Upon completion of a project, have you ever gone back to evaluate the initial return on investment analysis used to justify the decision to proceed with that initiative? This type of post-project evaluation can be very instructive. Did the project deliver the type of return that was expected? Why or why not? Did the project fail, or were the expectations regarding the benefits and returns simply overinflated?
The purpose of this anlaysis should not be to blame people for misguided cost/benefit analysis, or to punish those who did not deliver results in line with expectations. Instead, spotting errors and and deriving lessons from this type of reflection can enable an organization to enhance the quality of its decisions moving forward. ROI analyses will improve, enabling managers to make more informed, higher quality decisions.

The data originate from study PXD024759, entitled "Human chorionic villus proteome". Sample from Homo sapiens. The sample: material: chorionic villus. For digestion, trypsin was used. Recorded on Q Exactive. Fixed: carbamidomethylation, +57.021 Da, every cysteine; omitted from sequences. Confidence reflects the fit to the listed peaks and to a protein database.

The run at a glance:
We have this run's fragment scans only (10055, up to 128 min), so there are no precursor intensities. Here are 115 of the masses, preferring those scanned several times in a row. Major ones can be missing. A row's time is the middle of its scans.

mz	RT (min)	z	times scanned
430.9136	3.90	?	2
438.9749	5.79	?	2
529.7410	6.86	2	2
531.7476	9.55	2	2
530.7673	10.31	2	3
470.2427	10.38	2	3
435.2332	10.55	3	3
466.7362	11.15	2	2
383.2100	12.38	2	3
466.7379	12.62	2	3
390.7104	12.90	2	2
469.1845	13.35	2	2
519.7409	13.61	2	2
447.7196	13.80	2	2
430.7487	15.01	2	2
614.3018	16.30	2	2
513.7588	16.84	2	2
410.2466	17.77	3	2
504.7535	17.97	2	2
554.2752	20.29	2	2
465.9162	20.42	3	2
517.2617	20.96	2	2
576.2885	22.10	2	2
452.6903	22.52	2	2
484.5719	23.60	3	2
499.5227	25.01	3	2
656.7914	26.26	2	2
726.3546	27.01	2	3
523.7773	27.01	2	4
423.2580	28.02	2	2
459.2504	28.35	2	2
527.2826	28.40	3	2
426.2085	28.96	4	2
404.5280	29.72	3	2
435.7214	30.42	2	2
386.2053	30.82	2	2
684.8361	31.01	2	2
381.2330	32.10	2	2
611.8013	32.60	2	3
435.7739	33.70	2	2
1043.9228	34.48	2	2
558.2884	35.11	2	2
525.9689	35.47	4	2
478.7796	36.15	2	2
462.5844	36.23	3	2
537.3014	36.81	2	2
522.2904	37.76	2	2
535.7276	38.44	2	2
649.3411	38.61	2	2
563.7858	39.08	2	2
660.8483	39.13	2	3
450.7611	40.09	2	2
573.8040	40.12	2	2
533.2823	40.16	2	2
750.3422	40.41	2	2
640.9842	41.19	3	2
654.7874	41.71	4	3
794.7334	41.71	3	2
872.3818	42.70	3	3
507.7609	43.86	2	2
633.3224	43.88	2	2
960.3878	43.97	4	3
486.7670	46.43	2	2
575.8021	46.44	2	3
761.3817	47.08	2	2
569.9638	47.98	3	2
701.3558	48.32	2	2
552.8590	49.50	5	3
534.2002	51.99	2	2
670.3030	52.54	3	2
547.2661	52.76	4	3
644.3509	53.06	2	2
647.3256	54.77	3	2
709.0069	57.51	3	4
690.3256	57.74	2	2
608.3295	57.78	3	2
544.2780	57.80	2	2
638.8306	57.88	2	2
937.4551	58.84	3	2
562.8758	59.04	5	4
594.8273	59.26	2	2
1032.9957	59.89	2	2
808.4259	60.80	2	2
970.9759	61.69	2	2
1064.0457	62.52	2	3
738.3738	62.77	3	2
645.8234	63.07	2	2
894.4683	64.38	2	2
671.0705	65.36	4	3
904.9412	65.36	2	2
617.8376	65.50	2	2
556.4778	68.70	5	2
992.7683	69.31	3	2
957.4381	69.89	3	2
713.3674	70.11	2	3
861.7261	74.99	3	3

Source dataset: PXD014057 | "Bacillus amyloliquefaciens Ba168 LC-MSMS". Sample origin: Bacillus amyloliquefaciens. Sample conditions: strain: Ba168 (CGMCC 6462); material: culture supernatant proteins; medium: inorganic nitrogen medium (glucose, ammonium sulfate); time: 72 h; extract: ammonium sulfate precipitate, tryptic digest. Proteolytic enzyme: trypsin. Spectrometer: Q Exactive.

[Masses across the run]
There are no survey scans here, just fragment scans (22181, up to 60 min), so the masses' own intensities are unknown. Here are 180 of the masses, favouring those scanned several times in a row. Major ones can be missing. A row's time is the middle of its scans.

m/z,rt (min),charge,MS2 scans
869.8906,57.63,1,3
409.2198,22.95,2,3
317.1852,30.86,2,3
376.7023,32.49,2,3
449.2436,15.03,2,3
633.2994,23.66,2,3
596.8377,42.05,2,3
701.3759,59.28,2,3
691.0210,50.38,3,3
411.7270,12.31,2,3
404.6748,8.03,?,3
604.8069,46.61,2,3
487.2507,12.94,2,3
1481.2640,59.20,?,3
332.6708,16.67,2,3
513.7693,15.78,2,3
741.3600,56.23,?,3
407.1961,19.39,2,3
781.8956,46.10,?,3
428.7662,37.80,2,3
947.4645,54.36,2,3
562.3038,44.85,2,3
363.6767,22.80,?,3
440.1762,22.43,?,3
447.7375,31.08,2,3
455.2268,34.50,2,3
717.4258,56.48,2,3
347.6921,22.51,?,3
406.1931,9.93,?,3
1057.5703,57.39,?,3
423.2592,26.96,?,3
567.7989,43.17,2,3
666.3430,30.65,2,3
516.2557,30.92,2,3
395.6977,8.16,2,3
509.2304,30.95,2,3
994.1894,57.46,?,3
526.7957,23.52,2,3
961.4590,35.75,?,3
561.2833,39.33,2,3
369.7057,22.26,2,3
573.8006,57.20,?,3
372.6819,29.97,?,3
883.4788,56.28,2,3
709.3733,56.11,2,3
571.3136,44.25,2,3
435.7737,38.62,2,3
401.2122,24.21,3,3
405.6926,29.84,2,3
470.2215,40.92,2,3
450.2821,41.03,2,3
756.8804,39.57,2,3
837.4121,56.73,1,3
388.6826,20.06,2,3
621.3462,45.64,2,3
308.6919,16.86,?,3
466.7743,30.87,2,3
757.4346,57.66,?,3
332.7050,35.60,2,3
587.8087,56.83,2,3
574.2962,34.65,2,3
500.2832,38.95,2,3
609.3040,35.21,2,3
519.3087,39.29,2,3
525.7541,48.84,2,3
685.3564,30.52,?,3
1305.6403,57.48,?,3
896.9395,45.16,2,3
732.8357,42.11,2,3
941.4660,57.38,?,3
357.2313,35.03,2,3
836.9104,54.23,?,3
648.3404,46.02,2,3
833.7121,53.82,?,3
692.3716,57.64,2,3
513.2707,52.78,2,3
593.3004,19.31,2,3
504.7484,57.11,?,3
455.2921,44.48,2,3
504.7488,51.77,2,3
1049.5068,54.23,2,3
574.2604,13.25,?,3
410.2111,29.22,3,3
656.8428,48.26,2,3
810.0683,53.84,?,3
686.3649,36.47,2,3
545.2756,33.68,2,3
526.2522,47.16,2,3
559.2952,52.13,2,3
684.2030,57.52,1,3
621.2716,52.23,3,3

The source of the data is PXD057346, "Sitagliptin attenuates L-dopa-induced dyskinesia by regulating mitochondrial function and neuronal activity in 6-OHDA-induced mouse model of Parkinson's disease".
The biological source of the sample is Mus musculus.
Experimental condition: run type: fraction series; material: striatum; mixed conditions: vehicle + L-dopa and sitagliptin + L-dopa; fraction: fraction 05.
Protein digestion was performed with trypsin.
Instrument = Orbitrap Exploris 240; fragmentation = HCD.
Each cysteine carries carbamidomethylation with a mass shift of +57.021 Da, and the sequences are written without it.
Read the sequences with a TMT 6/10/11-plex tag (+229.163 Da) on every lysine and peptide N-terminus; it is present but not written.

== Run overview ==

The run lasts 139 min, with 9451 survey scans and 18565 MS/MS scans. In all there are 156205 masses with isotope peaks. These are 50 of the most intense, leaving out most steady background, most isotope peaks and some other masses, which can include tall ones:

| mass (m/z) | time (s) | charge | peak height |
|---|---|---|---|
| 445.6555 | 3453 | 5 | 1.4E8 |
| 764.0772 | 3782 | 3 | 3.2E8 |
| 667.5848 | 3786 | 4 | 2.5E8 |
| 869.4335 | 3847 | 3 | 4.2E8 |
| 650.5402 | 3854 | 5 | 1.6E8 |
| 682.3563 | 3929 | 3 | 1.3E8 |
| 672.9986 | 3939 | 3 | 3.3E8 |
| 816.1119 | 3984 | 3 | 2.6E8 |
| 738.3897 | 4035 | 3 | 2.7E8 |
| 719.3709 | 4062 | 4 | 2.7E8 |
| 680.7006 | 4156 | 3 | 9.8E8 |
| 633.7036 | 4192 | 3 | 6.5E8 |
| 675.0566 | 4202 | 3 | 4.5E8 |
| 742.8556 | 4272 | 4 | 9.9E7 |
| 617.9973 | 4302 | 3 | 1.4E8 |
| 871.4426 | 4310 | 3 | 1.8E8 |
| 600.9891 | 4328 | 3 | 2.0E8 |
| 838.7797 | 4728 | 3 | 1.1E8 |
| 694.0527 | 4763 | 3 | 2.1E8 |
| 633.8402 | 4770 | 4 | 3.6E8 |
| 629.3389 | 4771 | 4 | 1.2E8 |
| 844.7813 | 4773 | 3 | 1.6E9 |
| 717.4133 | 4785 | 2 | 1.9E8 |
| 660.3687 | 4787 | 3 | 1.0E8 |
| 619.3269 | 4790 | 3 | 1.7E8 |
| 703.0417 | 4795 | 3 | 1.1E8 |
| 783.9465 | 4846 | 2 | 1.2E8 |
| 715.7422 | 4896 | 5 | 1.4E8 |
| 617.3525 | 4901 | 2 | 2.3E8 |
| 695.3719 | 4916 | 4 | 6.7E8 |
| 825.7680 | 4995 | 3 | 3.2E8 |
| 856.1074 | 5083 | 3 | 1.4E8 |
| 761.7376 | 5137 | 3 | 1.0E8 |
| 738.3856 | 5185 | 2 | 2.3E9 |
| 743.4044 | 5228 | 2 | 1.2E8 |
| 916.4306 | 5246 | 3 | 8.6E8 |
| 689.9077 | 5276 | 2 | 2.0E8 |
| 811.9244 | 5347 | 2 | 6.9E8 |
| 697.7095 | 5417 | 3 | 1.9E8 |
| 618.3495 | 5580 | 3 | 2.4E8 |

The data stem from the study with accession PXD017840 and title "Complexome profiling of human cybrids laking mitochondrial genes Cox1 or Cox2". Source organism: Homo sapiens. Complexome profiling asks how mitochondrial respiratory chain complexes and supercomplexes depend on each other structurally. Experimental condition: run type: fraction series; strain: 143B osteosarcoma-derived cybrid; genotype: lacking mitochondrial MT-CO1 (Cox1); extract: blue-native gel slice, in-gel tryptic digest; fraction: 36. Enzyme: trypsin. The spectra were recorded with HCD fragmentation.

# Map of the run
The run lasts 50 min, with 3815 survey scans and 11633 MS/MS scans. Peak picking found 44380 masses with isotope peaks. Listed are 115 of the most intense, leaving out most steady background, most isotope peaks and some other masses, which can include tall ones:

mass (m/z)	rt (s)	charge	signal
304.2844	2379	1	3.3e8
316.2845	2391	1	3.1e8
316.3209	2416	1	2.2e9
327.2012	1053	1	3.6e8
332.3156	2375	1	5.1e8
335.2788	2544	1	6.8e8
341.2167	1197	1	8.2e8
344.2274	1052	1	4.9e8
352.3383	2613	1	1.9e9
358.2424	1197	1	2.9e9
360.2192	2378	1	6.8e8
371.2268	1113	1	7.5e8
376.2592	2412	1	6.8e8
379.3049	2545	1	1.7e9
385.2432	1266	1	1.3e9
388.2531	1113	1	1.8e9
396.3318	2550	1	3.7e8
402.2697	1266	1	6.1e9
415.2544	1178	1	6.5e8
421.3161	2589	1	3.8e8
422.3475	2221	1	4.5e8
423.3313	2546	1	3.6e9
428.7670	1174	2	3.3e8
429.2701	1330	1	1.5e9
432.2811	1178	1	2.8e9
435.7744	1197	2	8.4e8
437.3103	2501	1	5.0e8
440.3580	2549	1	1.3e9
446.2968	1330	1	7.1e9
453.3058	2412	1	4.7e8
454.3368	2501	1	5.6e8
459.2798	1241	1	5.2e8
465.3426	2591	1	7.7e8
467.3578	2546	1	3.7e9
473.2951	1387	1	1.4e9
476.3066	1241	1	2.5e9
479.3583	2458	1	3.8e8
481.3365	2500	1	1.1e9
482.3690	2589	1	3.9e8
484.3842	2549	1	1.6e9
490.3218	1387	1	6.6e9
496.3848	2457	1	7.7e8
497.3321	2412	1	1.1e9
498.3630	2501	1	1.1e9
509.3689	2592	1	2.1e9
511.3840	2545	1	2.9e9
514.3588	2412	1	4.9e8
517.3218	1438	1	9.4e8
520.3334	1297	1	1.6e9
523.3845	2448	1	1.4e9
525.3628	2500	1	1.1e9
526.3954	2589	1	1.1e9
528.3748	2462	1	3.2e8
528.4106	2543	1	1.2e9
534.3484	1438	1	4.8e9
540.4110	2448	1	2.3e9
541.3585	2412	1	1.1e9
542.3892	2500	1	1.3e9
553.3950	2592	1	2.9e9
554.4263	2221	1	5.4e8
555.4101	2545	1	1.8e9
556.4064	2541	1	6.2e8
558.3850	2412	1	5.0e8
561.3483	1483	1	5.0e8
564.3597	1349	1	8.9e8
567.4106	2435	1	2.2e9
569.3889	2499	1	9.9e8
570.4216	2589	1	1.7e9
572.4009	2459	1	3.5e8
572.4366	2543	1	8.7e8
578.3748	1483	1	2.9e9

What types of issues and errors should one look out for when evaluating results relative to that initial analysis? Here are a few questions to ask:
- Were we experiencing confirmation bias as we collected and analyzed the data?
- Did we make fail to engage a devil's advocate to challenge our forecasts and predictions?
- Did we make some assumptions that were overly optimistic? Did we back into certain assumptions simply to make the return on investment seem attractive?
- Were the initial investment figures unrealistically low? Did we have to make substantial additional investments that probably should have been anticipated at the outset?
- Did we fail to account for opportunity costs when considering the attractiveness of this opportunity?
- Were people hesitant to challenge or critique the analysis because they perceived the investment to be a "pet project" of the CEO or another senior leader?